A century after Albert Einstein predicted the existence of gravitational waves, Indian scientists are joining researchers around the world to update the scientific community on efforts to detect the elusive phenomenon.
The excitement is palpable, but such is the level of secrecy that only a few core members at the Inter-University Centre for Astronomy and Astrophysics (IUCCA) here know about the discovery — that gravitational waves may have been detected, a finding that would set off ripples across the global scientific community.
“We are bound by an international embargo. At this time we can only say that what will be announced on February 11 is even more important than the discovery of Higgs Boson, which caught global attention,” Somak Raychaudhury, director of IUCAA, said.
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More than a dozen senior scientists and researchers from across the country — including Dr K Kasturirangan, Dr Anil Kakodkar, Dr Srikumar Banerjee and A S Kiran Kumar — and policymakers have been invited for the briefing at IUCAA’s Chandrashekhar Auditorium on Thursday.
“This is an exciting time but we have held our cards close to our chest,” said one of the scientists at IUCAA. Not surprisingly, just a few of the 17 faculty members are aware of the discovery while post-doctoral graduates and students carry on with routine work.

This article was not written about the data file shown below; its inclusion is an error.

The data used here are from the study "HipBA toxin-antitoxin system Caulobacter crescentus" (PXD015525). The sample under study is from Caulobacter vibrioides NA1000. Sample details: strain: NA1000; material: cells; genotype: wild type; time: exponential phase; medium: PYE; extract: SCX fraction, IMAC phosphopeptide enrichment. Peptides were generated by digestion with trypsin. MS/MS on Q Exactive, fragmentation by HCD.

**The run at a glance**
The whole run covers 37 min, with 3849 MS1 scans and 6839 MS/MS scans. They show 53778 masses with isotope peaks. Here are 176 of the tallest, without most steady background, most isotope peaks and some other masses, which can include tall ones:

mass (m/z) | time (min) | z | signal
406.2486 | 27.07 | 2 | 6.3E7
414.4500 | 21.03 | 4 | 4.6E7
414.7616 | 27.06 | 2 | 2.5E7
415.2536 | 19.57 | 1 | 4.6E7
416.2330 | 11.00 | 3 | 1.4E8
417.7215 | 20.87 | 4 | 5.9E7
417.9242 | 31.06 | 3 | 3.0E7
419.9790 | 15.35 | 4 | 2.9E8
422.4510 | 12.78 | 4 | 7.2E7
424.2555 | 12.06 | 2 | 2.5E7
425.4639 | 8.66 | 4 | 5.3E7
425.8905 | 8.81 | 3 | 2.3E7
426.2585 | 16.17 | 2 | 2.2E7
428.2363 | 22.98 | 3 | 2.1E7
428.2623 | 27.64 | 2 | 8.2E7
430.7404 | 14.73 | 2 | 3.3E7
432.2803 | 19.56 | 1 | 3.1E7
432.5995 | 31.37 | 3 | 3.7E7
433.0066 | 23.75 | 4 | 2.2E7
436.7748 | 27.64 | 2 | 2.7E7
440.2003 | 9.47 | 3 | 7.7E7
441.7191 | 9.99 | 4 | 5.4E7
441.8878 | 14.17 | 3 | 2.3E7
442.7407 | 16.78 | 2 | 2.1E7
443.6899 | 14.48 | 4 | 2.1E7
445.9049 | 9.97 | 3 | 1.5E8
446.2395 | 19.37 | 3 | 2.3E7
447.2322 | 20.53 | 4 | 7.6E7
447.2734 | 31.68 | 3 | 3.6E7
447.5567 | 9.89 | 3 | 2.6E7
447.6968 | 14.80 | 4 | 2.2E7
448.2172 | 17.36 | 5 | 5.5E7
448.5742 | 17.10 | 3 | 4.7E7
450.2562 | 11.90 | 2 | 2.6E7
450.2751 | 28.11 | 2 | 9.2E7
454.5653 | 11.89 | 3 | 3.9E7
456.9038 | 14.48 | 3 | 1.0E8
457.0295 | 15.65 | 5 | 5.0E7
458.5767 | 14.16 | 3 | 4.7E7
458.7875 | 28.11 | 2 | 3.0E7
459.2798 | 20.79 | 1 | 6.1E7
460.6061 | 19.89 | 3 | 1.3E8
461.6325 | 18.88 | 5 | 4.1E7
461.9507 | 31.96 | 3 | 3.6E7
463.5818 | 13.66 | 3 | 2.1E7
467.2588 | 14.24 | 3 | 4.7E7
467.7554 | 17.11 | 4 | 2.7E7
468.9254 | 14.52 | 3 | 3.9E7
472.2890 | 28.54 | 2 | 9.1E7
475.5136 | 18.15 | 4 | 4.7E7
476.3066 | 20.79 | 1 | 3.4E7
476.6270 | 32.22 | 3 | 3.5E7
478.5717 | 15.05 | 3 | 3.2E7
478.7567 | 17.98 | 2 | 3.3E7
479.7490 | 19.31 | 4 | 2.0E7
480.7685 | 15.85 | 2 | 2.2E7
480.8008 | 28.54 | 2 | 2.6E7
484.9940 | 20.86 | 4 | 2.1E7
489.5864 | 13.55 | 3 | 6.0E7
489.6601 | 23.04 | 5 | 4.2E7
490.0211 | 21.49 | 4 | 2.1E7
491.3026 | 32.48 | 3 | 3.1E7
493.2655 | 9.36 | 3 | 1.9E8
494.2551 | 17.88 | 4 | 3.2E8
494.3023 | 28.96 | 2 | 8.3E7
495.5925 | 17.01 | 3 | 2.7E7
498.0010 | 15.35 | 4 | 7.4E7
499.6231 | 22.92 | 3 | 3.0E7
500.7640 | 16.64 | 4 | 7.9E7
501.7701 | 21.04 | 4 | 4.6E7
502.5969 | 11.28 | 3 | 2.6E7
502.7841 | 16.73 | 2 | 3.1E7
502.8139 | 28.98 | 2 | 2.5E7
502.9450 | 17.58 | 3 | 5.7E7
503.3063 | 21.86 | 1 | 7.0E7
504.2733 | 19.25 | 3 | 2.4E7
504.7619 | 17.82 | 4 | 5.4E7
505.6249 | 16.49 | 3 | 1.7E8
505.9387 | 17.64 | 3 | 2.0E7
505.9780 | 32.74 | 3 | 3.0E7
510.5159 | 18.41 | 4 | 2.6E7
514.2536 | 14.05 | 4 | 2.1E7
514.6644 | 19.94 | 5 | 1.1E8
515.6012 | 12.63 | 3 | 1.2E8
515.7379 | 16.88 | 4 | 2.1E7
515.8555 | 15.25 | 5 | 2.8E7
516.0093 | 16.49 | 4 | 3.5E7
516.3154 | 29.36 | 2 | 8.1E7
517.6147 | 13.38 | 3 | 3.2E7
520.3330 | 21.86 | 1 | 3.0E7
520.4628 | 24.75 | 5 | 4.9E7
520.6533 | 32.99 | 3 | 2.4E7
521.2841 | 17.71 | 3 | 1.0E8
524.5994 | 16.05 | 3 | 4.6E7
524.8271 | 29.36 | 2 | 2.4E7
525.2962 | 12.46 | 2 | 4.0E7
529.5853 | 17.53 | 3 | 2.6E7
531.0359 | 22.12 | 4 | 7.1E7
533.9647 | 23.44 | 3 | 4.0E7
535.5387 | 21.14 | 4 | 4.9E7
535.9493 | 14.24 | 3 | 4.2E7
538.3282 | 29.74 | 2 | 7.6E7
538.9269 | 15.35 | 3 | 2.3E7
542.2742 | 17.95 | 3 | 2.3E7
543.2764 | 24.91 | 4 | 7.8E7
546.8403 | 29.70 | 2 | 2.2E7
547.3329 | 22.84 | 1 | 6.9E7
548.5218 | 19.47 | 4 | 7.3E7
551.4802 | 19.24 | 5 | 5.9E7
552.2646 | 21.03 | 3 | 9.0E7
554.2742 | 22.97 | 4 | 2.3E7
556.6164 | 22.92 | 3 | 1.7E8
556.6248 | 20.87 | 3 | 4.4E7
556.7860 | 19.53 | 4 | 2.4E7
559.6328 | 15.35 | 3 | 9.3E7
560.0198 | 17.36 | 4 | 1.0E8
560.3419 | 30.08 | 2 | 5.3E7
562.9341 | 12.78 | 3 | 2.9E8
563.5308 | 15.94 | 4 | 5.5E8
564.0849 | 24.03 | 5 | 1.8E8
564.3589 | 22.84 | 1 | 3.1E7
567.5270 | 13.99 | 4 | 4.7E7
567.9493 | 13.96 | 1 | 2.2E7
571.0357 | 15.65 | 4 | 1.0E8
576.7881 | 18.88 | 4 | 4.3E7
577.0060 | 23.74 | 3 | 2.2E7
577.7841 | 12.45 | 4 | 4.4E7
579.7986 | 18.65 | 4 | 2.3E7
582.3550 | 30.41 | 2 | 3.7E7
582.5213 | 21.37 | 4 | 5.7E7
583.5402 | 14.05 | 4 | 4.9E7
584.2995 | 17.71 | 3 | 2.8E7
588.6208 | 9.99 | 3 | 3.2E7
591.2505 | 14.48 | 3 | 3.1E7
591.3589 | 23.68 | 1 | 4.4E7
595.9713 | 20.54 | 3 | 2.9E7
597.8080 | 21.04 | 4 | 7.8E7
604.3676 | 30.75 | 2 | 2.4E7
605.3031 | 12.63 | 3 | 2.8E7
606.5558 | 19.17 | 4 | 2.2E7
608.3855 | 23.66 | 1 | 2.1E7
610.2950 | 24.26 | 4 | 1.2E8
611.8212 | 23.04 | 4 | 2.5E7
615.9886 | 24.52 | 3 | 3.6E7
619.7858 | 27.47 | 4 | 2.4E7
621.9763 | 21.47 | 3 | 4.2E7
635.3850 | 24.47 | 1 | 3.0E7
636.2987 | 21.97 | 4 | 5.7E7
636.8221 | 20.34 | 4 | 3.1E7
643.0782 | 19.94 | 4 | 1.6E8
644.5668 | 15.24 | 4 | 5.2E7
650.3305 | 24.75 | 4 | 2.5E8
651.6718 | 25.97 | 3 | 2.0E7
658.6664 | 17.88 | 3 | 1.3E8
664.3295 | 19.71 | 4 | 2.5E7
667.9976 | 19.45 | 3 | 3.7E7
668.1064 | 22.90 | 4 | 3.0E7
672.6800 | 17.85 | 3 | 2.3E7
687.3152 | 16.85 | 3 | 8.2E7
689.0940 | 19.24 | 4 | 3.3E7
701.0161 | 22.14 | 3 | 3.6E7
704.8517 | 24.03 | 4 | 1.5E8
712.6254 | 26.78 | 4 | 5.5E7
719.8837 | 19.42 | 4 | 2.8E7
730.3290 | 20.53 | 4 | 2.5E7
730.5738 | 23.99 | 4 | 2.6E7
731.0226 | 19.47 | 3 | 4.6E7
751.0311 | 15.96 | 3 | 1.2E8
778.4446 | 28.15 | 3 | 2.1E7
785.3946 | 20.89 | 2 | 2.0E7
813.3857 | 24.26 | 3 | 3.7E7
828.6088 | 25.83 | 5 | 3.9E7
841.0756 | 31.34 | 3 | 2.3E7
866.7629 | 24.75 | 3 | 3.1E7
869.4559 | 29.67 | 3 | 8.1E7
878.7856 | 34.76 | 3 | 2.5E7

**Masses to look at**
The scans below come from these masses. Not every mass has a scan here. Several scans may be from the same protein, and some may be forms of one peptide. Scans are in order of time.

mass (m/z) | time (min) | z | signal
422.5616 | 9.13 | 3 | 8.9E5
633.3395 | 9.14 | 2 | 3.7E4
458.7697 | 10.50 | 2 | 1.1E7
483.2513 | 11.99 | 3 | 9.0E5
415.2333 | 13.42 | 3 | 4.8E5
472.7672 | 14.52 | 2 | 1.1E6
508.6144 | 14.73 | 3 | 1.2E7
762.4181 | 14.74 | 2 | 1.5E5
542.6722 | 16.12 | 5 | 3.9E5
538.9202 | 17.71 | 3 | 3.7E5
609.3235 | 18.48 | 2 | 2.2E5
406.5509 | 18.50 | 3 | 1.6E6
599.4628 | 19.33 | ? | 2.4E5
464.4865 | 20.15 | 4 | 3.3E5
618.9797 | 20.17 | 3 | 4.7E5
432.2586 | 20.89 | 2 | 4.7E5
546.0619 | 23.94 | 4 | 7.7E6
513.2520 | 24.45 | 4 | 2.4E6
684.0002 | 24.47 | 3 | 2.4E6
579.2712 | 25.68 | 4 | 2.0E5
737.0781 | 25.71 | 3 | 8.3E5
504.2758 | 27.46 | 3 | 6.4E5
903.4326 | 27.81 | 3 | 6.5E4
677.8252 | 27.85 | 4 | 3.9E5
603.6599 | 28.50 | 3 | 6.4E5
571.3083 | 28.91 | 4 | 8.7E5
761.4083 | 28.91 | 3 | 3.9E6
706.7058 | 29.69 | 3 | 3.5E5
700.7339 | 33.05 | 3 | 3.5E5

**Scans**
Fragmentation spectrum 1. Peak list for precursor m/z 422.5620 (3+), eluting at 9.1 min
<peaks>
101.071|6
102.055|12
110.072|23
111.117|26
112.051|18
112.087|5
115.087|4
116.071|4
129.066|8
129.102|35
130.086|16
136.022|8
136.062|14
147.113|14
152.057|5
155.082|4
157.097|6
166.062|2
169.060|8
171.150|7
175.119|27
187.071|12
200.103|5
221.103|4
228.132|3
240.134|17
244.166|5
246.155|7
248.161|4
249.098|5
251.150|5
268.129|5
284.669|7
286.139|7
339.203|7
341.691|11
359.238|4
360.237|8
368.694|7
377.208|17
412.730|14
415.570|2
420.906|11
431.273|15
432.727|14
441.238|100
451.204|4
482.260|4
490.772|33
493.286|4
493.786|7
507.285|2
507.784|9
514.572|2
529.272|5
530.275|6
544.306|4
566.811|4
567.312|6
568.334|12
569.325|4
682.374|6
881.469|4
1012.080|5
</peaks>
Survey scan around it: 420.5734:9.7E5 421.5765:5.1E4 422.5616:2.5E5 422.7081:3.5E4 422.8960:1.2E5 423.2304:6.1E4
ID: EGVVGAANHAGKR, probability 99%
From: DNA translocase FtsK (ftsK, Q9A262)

Scientists explained that the existence of gravitational waves has been one of the most intriguing predictions of General Theory of Relativity proposed by Einstein in 1915. Gravitational waves are distortions in the spacetime geometry that propagate with the speed of light, analogous to ripples on the surface of a pond. Although indirect evidence for the existence of gravitational waves is obtained from the observation of binary pulsars, a direct detection of gravitational waves is yet to be done. The worldwide network of gravitational wave detectors had started an exciting search for these ripples in spacetime. On Thursday, scientists in India and their US counterparts will announce whether the search been able to detect gravitational waves.
Indian researchers working with IndIGO Consortium (Indian Initiative in Gravitational-wave Observations) are part of the international commitment to detect gravitational waves using Laser Interferometer Gravitational-wave Observatory (LIGO).